By having robust data rooms with baseline corporate governance documents and other key business records collected, organized, stored and actively managed from the outset, a start-up can increase its value and attractiveness to quality investors.

2. Expediting fund-raising

The absence of some or all key corporate governance documents and records from the data room will likely (and should) prompt queries from potential investors. The founding team will need to spend time responding to and/or remediating these. This risks prolonging the due diligence process and the eventual investment decision.

A start-up that includes appropriate corporate governance documents and other key records in its data room from the outset reduces the scope for investor queries, saves itself time and accelerates investor decision making.

3. Mitigating risk

Where corporate governance documents are missing or non-existent, the founding team may be tempted to replicate them or prepare documents retrospectively. At best, this again consumes precious management time and prolongs the due diligence and investment process. Also, as memories inevitably fade with the passing of time, documents created ‘after the event’ may be incomplete or inaccurate, risking potential confusion or lack of clarity. At worst (e.g., backdating of documents), creating documents retrospectively can amount to fraud and expose individuals to the risk of criminal liability.

Start-ups that prepare and store corporate governance documents at the time of the relevant events, so they are already in place and available when an investment round occurs, can avoid these risks.

Note also that in highly regulated sectors such as financial services, or in special economic zones, in some markets regulators may impose mandatory minimum corporate governance requirements. Non-compliance with any mandatory corporate governance rules will significantly amplify the risks associated with corporate governance failures.

4. Building long-term sustainability and scalability

Start-ups frequently have ambitious growth plans, aiming to scale their business to IPO and beyond. While in the very early days it may be feasible for a start-up to operate effectively without a solid ‘’best practice’’ baseline corporate governance framework in place, a more structured approach will be required to support the organization scale into a long-term sustainable business. Otherwise, the business risks becoming unmanageable during periods of rapid growth. FTX is a clear example of this. It scaled rapidly to operate in 250 jurisdictions and control tens of billions of dollars of assets for millions of users. However, according to the debtors’ report filed in FTX’s bankruptcy, the company’s fundamental corporate governance gaps contributed to it being unable to proceed with a planned IPO or subsequent trade sale rescue before it ultimately spiralled into bankruptcy.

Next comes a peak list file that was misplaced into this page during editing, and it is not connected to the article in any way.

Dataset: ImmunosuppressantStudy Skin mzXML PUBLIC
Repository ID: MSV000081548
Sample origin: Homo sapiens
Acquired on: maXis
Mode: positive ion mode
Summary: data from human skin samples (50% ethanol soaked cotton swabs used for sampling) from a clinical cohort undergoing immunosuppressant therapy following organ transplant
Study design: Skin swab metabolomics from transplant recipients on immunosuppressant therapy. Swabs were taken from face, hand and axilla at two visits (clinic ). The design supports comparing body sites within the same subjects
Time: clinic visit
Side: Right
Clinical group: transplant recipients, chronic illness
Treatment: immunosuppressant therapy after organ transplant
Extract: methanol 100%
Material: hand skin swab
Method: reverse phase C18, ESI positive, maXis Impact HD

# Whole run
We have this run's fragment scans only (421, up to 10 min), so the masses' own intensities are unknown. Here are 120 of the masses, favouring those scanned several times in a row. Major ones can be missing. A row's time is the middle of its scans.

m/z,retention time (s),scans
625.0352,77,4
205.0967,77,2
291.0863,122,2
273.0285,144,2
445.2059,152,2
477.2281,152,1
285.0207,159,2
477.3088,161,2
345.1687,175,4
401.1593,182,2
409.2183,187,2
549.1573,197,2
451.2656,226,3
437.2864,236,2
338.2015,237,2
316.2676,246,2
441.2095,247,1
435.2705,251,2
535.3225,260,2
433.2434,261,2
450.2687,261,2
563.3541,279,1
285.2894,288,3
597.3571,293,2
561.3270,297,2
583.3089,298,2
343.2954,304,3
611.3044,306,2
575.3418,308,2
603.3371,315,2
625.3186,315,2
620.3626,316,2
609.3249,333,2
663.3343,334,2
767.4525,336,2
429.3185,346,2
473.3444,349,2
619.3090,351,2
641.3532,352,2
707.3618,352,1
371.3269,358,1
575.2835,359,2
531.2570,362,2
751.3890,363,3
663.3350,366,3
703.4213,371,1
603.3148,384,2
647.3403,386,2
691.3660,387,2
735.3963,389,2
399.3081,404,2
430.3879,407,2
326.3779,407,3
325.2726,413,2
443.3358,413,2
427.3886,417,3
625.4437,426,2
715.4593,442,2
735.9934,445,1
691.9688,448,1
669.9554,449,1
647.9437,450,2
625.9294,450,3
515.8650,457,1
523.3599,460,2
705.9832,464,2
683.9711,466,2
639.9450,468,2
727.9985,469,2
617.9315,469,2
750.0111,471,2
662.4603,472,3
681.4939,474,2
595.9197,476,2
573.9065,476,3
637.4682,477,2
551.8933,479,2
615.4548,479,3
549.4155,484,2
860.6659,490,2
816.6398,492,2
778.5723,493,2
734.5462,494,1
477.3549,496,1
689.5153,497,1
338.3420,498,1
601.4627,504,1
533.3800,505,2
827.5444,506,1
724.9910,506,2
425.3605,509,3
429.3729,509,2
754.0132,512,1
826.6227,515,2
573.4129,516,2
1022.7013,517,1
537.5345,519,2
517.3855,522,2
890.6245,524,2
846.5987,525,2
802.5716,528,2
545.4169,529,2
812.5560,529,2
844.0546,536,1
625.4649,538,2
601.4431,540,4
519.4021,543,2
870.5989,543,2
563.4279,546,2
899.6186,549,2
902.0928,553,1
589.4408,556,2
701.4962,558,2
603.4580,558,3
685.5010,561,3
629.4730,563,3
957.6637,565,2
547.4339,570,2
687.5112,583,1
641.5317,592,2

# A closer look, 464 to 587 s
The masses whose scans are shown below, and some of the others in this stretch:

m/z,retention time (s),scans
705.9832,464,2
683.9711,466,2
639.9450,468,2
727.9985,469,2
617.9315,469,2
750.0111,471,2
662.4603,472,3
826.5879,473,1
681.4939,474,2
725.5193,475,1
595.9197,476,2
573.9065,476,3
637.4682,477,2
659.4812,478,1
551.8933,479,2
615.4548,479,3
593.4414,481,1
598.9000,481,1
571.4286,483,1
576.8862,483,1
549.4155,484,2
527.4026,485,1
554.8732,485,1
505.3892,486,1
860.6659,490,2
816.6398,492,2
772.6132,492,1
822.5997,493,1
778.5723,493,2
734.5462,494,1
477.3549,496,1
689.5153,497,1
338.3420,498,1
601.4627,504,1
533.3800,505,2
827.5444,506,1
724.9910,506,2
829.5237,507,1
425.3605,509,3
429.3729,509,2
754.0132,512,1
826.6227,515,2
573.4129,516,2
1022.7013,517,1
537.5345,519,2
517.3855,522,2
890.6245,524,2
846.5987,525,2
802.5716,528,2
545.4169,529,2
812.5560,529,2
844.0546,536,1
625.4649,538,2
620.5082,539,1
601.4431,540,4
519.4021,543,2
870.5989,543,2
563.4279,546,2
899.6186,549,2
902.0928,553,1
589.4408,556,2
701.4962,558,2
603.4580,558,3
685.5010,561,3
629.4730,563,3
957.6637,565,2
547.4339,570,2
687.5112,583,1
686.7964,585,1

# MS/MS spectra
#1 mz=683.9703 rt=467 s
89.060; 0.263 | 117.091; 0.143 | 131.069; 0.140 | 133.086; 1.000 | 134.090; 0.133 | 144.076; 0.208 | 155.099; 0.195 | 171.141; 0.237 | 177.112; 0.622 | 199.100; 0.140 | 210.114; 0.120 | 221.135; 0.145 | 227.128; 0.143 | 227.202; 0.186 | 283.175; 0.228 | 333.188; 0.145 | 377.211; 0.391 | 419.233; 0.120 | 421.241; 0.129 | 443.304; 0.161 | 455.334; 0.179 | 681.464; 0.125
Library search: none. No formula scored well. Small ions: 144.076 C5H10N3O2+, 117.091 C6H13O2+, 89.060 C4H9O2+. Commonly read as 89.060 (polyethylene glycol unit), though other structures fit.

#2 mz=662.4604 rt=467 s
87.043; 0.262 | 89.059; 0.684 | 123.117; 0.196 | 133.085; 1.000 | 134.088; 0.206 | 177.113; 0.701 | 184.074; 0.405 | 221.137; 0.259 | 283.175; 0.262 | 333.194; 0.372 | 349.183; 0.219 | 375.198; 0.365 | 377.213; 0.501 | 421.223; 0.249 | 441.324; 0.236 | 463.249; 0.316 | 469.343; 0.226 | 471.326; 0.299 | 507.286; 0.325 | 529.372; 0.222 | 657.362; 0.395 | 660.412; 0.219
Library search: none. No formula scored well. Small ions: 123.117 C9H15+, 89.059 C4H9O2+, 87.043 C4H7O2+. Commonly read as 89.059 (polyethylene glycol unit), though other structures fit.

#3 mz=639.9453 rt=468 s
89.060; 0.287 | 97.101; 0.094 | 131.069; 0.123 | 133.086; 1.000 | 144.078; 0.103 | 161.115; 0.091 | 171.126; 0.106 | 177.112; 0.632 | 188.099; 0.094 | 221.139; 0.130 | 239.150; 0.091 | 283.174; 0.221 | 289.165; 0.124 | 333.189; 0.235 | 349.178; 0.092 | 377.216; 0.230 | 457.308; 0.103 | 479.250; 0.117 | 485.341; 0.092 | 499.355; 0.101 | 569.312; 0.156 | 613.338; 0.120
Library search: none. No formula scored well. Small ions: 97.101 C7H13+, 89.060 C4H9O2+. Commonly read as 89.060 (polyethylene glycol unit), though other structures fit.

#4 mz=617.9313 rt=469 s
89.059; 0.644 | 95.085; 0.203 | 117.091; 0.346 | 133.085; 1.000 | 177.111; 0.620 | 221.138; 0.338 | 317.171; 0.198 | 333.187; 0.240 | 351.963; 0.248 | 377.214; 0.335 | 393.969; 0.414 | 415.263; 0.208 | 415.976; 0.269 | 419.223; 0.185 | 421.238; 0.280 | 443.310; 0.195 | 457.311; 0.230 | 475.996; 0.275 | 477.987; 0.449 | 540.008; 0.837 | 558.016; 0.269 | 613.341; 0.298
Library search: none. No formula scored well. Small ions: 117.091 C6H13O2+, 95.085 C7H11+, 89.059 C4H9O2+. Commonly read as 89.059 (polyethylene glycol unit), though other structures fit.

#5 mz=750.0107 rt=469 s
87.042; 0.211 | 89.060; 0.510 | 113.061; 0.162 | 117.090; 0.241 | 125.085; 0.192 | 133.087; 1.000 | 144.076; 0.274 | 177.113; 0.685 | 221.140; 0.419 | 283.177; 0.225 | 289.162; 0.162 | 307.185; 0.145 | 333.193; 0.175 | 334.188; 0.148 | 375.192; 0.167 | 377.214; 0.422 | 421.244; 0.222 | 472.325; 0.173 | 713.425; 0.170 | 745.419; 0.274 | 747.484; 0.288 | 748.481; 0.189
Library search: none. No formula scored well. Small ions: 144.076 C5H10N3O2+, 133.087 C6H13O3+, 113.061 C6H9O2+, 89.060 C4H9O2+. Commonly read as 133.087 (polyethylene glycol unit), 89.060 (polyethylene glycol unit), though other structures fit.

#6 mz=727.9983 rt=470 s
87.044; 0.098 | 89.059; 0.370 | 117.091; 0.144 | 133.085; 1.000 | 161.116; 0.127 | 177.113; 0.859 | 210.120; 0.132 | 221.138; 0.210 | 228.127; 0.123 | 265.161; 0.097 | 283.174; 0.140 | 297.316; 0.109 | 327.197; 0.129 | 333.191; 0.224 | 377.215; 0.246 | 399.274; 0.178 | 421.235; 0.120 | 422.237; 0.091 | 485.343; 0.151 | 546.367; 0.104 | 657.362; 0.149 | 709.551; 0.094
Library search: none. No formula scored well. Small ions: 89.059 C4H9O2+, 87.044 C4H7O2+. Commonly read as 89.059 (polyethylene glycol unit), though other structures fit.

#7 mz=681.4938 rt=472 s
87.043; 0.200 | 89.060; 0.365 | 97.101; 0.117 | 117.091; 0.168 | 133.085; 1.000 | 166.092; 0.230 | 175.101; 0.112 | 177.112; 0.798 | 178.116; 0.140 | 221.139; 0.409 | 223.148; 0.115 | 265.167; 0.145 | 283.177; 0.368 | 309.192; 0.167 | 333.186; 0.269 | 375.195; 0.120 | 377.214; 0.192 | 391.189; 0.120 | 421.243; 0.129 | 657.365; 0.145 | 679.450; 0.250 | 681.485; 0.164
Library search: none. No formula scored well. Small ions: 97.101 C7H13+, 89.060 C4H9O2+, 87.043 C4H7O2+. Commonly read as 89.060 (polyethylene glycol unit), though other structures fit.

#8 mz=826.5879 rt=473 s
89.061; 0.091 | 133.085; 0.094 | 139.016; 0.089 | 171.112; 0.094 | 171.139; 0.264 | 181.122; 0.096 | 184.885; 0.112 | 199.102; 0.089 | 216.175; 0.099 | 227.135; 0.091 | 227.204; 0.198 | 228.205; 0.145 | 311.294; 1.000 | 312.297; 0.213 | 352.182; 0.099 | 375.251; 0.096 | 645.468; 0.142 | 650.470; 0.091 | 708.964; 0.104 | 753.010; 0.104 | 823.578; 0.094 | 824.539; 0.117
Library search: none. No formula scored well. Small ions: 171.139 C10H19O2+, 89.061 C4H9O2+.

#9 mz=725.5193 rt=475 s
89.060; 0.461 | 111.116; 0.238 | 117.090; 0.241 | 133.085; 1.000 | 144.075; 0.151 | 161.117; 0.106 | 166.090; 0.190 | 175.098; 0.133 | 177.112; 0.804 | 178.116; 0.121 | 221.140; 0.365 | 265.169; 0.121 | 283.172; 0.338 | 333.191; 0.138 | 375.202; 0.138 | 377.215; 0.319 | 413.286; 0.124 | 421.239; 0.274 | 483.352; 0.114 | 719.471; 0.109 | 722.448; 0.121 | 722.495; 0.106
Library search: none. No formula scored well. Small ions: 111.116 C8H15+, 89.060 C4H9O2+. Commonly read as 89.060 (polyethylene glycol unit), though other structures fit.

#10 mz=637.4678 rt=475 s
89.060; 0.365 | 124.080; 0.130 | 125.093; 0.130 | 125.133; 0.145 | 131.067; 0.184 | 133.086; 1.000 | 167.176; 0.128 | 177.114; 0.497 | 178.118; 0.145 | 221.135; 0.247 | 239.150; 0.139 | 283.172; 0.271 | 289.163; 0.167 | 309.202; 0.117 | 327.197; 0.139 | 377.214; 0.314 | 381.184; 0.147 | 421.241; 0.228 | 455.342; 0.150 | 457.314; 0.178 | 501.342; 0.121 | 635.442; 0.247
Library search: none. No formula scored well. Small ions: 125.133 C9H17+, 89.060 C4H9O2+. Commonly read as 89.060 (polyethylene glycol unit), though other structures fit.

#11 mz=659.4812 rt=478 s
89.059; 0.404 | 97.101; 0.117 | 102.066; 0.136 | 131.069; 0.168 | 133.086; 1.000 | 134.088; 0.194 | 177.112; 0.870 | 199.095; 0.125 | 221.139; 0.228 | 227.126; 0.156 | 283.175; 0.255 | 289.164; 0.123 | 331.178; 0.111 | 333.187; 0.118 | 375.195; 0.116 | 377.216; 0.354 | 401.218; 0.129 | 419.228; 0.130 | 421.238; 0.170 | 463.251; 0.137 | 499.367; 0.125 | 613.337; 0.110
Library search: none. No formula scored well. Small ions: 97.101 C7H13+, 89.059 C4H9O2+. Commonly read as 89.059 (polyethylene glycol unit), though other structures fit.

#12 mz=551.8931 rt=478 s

Implementing a baseline corporate governance framework gives start-ups a solid foundation for sustainable business practices, and also makes it easier for them to quickly seize unexpected opportunities when they arise.


For start-ups, ignorance of corporate governance isn’t bliss; it’s a recipe for investment round delays, increased risk, barriers to growth and barriers to long-term sustainable business. The lessons from high-profile failures underscore that solid governance from the outset is not an optional luxury but a critical necessity for survival and success. Directors of start-ups have a responsibility to champion robust governance practices and guide their new ventures towards a prosperous and enduring future. The good news is that as IoD members, we have the benefit of access to the IoD’s best-in-class resources, materials, and professional development training to equip us for this task. Let’s harness the power of corporate governance and together, help our start-ups thrive.

This is a guest blog which contains the views of the author and does not necessarily represent the views of the IoD. 

About the author

Anneliese Reinhold,

Elected member of the Council of the Institute of Directors

Anneliese is an elected member of the Council of the Institute of Directors, the body that acts in an oversight and advisory capacity to the Institute’s Board to ensure the delivery of the objectives of the Institute’s Royal Charter. She is also a founding investor and Investment Committee member of Dubai Angel Investors, a Chair and/or Member of the Advisory Boards of two global tech startups, and an independent Non-Executive Director.